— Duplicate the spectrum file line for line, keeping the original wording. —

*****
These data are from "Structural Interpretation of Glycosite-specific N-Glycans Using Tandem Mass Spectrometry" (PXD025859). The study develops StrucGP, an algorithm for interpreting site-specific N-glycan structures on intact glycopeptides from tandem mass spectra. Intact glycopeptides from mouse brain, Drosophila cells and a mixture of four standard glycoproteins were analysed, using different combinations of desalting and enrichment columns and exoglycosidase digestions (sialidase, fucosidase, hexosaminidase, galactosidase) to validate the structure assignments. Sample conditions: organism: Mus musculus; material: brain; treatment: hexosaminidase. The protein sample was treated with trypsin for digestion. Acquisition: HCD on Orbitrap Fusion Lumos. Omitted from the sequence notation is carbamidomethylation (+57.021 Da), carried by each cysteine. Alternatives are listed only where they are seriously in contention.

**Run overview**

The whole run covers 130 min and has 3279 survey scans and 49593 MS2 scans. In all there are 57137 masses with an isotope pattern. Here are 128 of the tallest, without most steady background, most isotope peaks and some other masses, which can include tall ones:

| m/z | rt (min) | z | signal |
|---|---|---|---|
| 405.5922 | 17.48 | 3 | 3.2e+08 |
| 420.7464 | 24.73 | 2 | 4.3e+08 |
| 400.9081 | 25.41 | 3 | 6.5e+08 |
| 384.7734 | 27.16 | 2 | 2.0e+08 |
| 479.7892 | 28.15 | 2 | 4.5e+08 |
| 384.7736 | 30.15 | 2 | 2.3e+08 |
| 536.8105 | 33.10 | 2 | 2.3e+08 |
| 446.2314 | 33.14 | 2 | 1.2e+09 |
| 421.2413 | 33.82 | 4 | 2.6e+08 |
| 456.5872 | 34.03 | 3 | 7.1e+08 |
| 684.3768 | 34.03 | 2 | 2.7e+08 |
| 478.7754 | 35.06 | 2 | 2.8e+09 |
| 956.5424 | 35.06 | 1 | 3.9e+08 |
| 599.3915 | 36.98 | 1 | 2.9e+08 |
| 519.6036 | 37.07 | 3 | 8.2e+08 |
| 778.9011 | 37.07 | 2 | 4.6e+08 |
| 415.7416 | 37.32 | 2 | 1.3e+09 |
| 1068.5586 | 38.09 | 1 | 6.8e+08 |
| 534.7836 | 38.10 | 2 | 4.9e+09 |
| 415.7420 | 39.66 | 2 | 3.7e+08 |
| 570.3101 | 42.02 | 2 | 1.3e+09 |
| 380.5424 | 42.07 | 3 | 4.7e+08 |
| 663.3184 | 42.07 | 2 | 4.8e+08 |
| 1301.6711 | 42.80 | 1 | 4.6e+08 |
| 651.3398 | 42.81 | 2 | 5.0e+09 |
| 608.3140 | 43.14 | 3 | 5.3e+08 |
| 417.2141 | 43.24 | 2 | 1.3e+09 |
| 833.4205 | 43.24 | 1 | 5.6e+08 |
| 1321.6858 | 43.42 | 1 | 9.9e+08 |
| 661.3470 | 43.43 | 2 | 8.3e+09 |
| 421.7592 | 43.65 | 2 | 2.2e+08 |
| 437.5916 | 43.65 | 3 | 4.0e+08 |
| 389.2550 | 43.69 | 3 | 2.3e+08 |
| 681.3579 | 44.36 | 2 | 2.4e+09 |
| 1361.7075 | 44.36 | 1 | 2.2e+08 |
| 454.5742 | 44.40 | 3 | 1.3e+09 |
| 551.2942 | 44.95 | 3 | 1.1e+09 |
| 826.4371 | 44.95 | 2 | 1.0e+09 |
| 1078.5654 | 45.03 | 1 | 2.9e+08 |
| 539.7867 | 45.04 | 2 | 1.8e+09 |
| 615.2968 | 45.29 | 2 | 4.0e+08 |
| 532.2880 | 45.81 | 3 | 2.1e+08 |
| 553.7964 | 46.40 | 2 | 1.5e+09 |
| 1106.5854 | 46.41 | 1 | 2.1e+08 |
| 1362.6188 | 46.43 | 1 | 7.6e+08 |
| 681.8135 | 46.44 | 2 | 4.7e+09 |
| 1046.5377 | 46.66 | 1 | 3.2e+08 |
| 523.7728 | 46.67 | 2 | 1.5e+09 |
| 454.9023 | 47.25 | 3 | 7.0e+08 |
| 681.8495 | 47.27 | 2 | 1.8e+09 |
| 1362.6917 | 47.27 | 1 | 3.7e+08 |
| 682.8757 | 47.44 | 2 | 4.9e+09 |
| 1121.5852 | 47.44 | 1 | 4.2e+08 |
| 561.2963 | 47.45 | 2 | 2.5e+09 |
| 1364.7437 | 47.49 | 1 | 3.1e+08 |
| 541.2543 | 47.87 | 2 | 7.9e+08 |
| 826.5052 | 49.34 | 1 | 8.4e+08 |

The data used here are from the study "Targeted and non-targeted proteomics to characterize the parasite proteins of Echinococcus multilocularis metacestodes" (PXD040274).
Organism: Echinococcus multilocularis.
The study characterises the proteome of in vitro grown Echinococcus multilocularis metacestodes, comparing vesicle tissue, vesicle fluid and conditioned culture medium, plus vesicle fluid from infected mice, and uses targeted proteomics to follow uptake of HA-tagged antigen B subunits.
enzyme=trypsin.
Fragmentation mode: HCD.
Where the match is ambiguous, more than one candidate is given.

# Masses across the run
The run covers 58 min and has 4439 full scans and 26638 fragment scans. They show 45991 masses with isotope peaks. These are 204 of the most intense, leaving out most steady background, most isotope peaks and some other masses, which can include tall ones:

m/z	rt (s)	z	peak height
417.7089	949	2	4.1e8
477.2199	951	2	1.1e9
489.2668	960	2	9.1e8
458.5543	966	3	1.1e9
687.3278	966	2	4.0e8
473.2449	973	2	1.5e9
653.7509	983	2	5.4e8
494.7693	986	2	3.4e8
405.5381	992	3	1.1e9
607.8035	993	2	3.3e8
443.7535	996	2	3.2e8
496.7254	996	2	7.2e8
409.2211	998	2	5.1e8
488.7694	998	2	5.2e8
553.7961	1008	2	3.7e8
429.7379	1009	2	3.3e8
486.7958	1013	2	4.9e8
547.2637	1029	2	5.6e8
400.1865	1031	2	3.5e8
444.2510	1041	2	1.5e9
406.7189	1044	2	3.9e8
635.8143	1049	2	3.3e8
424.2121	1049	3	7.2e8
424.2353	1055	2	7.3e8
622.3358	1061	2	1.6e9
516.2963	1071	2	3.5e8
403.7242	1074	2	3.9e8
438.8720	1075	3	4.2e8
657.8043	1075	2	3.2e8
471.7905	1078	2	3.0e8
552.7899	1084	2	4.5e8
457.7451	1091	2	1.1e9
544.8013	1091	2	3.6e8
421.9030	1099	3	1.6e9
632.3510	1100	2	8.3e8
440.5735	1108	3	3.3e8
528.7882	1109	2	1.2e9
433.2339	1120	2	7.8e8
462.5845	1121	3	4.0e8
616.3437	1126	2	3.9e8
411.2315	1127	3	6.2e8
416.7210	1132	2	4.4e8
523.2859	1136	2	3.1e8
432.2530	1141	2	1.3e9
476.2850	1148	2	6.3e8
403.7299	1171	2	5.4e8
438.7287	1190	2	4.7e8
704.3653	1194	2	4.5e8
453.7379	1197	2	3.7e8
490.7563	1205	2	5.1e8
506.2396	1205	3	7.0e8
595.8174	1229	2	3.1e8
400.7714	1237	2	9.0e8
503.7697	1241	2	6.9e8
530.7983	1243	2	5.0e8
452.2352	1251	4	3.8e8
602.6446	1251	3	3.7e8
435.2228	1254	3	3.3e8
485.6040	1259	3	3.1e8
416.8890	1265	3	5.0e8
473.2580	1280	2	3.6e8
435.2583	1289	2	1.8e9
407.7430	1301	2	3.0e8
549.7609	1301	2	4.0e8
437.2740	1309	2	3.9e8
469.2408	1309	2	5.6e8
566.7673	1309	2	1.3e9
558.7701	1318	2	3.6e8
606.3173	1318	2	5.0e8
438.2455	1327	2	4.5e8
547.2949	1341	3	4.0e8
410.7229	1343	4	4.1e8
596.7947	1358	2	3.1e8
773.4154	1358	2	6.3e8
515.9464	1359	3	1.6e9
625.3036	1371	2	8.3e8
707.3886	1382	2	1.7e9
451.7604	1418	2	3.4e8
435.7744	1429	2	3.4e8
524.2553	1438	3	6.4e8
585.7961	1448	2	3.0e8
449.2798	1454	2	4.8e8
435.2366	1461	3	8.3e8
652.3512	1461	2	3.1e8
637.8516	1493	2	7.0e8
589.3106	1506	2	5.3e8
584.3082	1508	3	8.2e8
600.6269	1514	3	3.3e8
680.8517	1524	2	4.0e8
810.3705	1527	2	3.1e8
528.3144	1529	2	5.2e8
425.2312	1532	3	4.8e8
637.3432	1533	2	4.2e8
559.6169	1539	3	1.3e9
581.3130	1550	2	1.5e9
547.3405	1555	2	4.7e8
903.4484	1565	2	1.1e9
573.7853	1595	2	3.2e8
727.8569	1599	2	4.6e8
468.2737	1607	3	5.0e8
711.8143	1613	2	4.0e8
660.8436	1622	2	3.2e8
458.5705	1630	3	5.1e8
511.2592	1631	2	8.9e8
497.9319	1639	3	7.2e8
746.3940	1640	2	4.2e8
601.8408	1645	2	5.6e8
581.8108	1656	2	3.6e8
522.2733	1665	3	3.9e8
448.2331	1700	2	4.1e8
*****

These data are from "Structural Interpretation of Glycosite-specific N-Glycans Using Tandem Mass Spectrometry" (PXD025859). The study develops StrucGP, an algorithm for interpreting site-specific N-glycan structures on intact glycopeptides from tandem mass spectra. Intact glycopeptides from mouse brain, Drosophila cells and a mixture of four standard glycoproteins were analysed, using different combinations of desalting and enrichment columns and exoglycosidase digestions (sialidase, fucosidase, hexosaminidase, galactosidase) to validate the structure assignments. Sample conditions: organism: Mus musculus; material: brain; treatment: hexosaminidase. The protein sample was treated with trypsin for digestion. Acquisition: HCD on Orbitrap Fusion Lumos. Omitted from the sequence notation is carbamidomethylation (+57.021 Da), carried by each cysteine. Alternatives are listed only where they are seriously in contention.

**Run overview**

The whole run covers 130 min and has 3279 survey scans and 49593 MS2 scans. In all there are 57137 masses with an isotope pattern. Here are 128 of the tallest, without most steady background, most isotope peaks and some other masses, which can include tall ones:

| m/z | rt (min) | z | signal |
|---|---|---|---|
| 405.5922 | 17.48 | 3 | 3.2e+08 |
| 420.7464 | 24.73 | 2 | 4.3e+08 |
| 400.9081 | 25.41 | 3 | 6.5e+08 |
| 384.7734 | 27.16 | 2 | 2.0e+08 |
| 479.7892 | 28.15 | 2 | 4.5e+08 |
| 384.7736 | 30.15 | 2 | 2.3e+08 |
| 536.8105 | 33.10 | 2 | 2.3e+08 |
| 446.2314 | 33.14 | 2 | 1.2e+09 |
| 421.2413 | 33.82 | 4 | 2.6e+08 |
| 456.5872 | 34.03 | 3 | 7.1e+08 |
| 684.3768 | 34.03 | 2 | 2.7e+08 |
| 478.7754 | 35.06 | 2 | 2.8e+09 |
| 956.5424 | 35.06 | 1 | 3.9e+08 |
| 599.3915 | 36.98 | 1 | 2.9e+08 |
| 519.6036 | 37.07 | 3 | 8.2e+08 |
| 778.9011 | 37.07 | 2 | 4.6e+08 |
| 415.7416 | 37.32 | 2 | 1.3e+09 |
| 1068.5586 | 38.09 | 1 | 6.8e+08 |
| 534.7836 | 38.10 | 2 | 4.9e+09 |
| 415.7420 | 39.66 | 2 | 3.7e+08 |
| 570.3101 | 42.02 | 2 | 1.3e+09 |
| 380.5424 | 42.07 | 3 | 4.7e+08 |
| 663.3184 | 42.07 | 2 | 4.8e+08 |
| 1301.6711 | 42.80 | 1 | 4.6e+08 |
| 651.3398 | 42.81 | 2 | 5.0e+09 |
| 608.3140 | 43.14 | 3 | 5.3e+08 |
| 417.2141 | 43.24 | 2 | 1.3e+09 |
| 833.4205 | 43.24 | 1 | 5.6e+08 |
| 1321.6858 | 43.42 | 1 | 9.9e+08 |
| 661.3470 | 43.43 | 2 | 8.3e+09 |
| 421.7592 | 43.65 | 2 | 2.2e+08 |
| 437.5916 | 43.65 | 3 | 4.0e+08 |
| 389.2550 | 43.69 | 3 | 2.3e+08 |
| 681.3579 | 44.36 | 2 | 2.4e+09 |
| 1361.7075 | 44.36 | 1 | 2.2e+08 |
| 454.5742 | 44.40 | 3 | 1.3e+09 |
| 551.2942 | 44.95 | 3 | 1.1e+09 |
| 826.4371 | 44.95 | 2 | 1.0e+09 |
| 1078.5654 | 45.03 | 1 | 2.9e+08 |
| 539.7867 | 45.04 | 2 | 1.8e+09 |
| 615.2968 | 45.29 | 2 | 4.0e+08 |
| 532.2880 | 45.81 | 3 | 2.1e+08 |
| 553.7964 | 46.40 | 2 | 1.5e+09 |
| 1106.5854 | 46.41 | 1 | 2.1e+08 |
| 1362.6188 | 46.43 | 1 | 7.6e+08 |
| 681.8135 | 46.44 | 2 | 4.7e+09 |
| 1046.5377 | 46.66 | 1 | 3.2e+08 |
| 523.7728 | 46.67 | 2 | 1.5e+09 |
| 454.9023 | 47.25 | 3 | 7.0e+08 |
| 681.8495 | 47.27 | 2 | 1.8e+09 |
| 1362.6917 | 47.27 | 1 | 3.7e+08 |
| 682.8757 | 47.44 | 2 | 4.9e+09 |
| 1121.5852 | 47.44 | 1 | 4.2e+08 |
| 561.2963 | 47.45 | 2 | 2.5e+09 |
| 1364.7437 | 47.49 | 1 | 3.1e+08 |
| 541.2543 | 47.87 | 2 | 7.9e+08 |
| 826.5052 | 49.34 | 1 | 8.4e+08 |

The data used here are from the study "Targeted and non-targeted proteomics to characterize the parasite proteins of Echinococcus multilocularis metacestodes" (PXD040274).
Organism: Echinococcus multilocularis.
The study characterises the proteome of in vitro grown Echinococcus multilocularis metacestodes, comparing vesicle tissue, vesicle fluid and conditioned culture medium, plus vesicle fluid from infected mice, and uses targeted proteomics to follow uptake of HA-tagged antigen B subunits.
enzyme=trypsin.
Fragmentation mode: HCD.
Where the match is ambiguous, more than one candidate is given.

# Masses across the run
The run covers 58 min and has 4439 full scans and 26638 fragment scans. They show 45991 masses with isotope peaks. These are 204 of the most intense, leaving out most steady background, most isotope peaks and some other masses, which can include tall ones:

m/z	rt (s)	z	peak height
417.7089	949	2	4.1e8
477.2199	951	2	1.1e9
489.2668	960	2	9.1e8
458.5543	966	3	1.1e9
687.3278	966	2	4.0e8
473.2449	973	2	1.5e9
653.7509	983	2	5.4e8
494.7693	986	2	3.4e8
405.5381	992	3	1.1e9
607.8035	993	2	3.3e8
443.7535	996	2	3.2e8
496.7254	996	2	7.2e8
409.2211	998	2	5.1e8
488.7694	998	2	5.2e8
553.7961	1008	2	3.7e8
429.7379	1009	2	3.3e8
486.7958	1013	2	4.9e8
547.2637	1029	2	5.6e8
400.1865	1031	2	3.5e8
444.2510	1041	2	1.5e9
406.7189	1044	2	3.9e8
635.8143	1049	2	3.3e8
424.2121	1049	3	7.2e8
424.2353	1055	2	7.3e8
622.3358	1061	2	1.6e9
516.2963	1071	2	3.5e8
403.7242	1074	2	3.9e8
438.8720	1075	3	4.2e8
657.8043	1075	2	3.2e8
471.7905	1078	2	3.0e8
552.7899	1084	2	4.5e8
457.7451	1091	2	1.1e9
544.8013	1091	2	3.6e8
421.9030	1099	3	1.6e9
632.3510	1100	2	8.3e8
440.5735	1108	3	3.3e8
528.7882	1109	2	1.2e9
433.2339	1120	2	7.8e8
462.5845	1121	3	4.0e8
616.3437	1126	2	3.9e8
411.2315	1127	3	6.2e8
416.7210	1132	2	4.4e8
523.2859	1136	2	3.1e8
432.2530	1141	2	1.3e9
476.2850	1148	2	6.3e8
403.7299	1171	2	5.4e8
438.7287	1190	2	4.7e8
704.3653	1194	2	4.5e8
453.7379	1197	2	3.7e8
490.7563	1205	2	5.1e8
506.2396	1205	3	7.0e8
595.8174	1229	2	3.1e8
400.7714	1237	2	9.0e8
503.7697	1241	2	6.9e8
530.7983	1243	2	5.0e8
452.2352	1251	4	3.8e8
602.6446	1251	3	3.7e8
435.2228	1254	3	3.3e8
485.6040	1259	3	3.1e8
416.8890	1265	3	5.0e8
473.2580	1280	2	3.6e8
435.2583	1289	2	1.8e9
407.7430	1301	2	3.0e8
549.7609	1301	2	4.0e8
437.2740	1309	2	3.9e8
469.2408	1309	2	5.6e8
566.7673	1309	2	1.3e9
558.7701	1318	2	3.6e8
606.3173	1318	2	5.0e8
438.2455	1327	2	4.5e8
547.2949	1341	3	4.0e8
410.7229	1343	4	4.1e8
596.7947	1358	2	3.1e8
773.4154	1358	2	6.3e8
515.9464	1359	3	1.6e9
625.3036	1371	2	8.3e8
707.3886	1382	2	1.7e9
451.7604	1418	2	3.4e8
435.7744	1429	2	3.4e8
524.2553	1438	3	6.4e8
585.7961	1448	2	3.0e8
449.2798	1454	2	4.8e8
435.2366	1461	3	8.3e8
652.3512	1461	2	3.1e8
637.8516	1493	2	7.0e8
589.3106	1506	2	5.3e8
584.3082	1508	3	8.2e8
600.6269	1514	3	3.3e8
680.8517	1524	2	4.0e8
810.3705	1527	2	3.1e8
528.3144	1529	2	5.2e8
425.2312	1532	3	4.8e8
637.3432	1533	2	4.2e8
559.6169	1539	3	1.3e9
581.3130	1550	2	1.5e9
547.3405	1555	2	4.7e8
903.4484	1565	2	1.1e9
573.7853	1595	2	3.2e8
727.8569	1599	2	4.6e8
468.2737	1607	3	5.0e8
711.8143	1613	2	4.0e8
660.8436	1622	2	3.2e8
458.5705	1630	3	5.1e8
511.2592	1631	2	8.9e8
497.9319	1639	3	7.2e8
746.3940	1640	2	4.2e8
601.8408	1645	2	5.6e8
581.8108	1656	2	3.6e8
522.2733	1665	3	3.9e8
448.2331	1700	2	4.1e8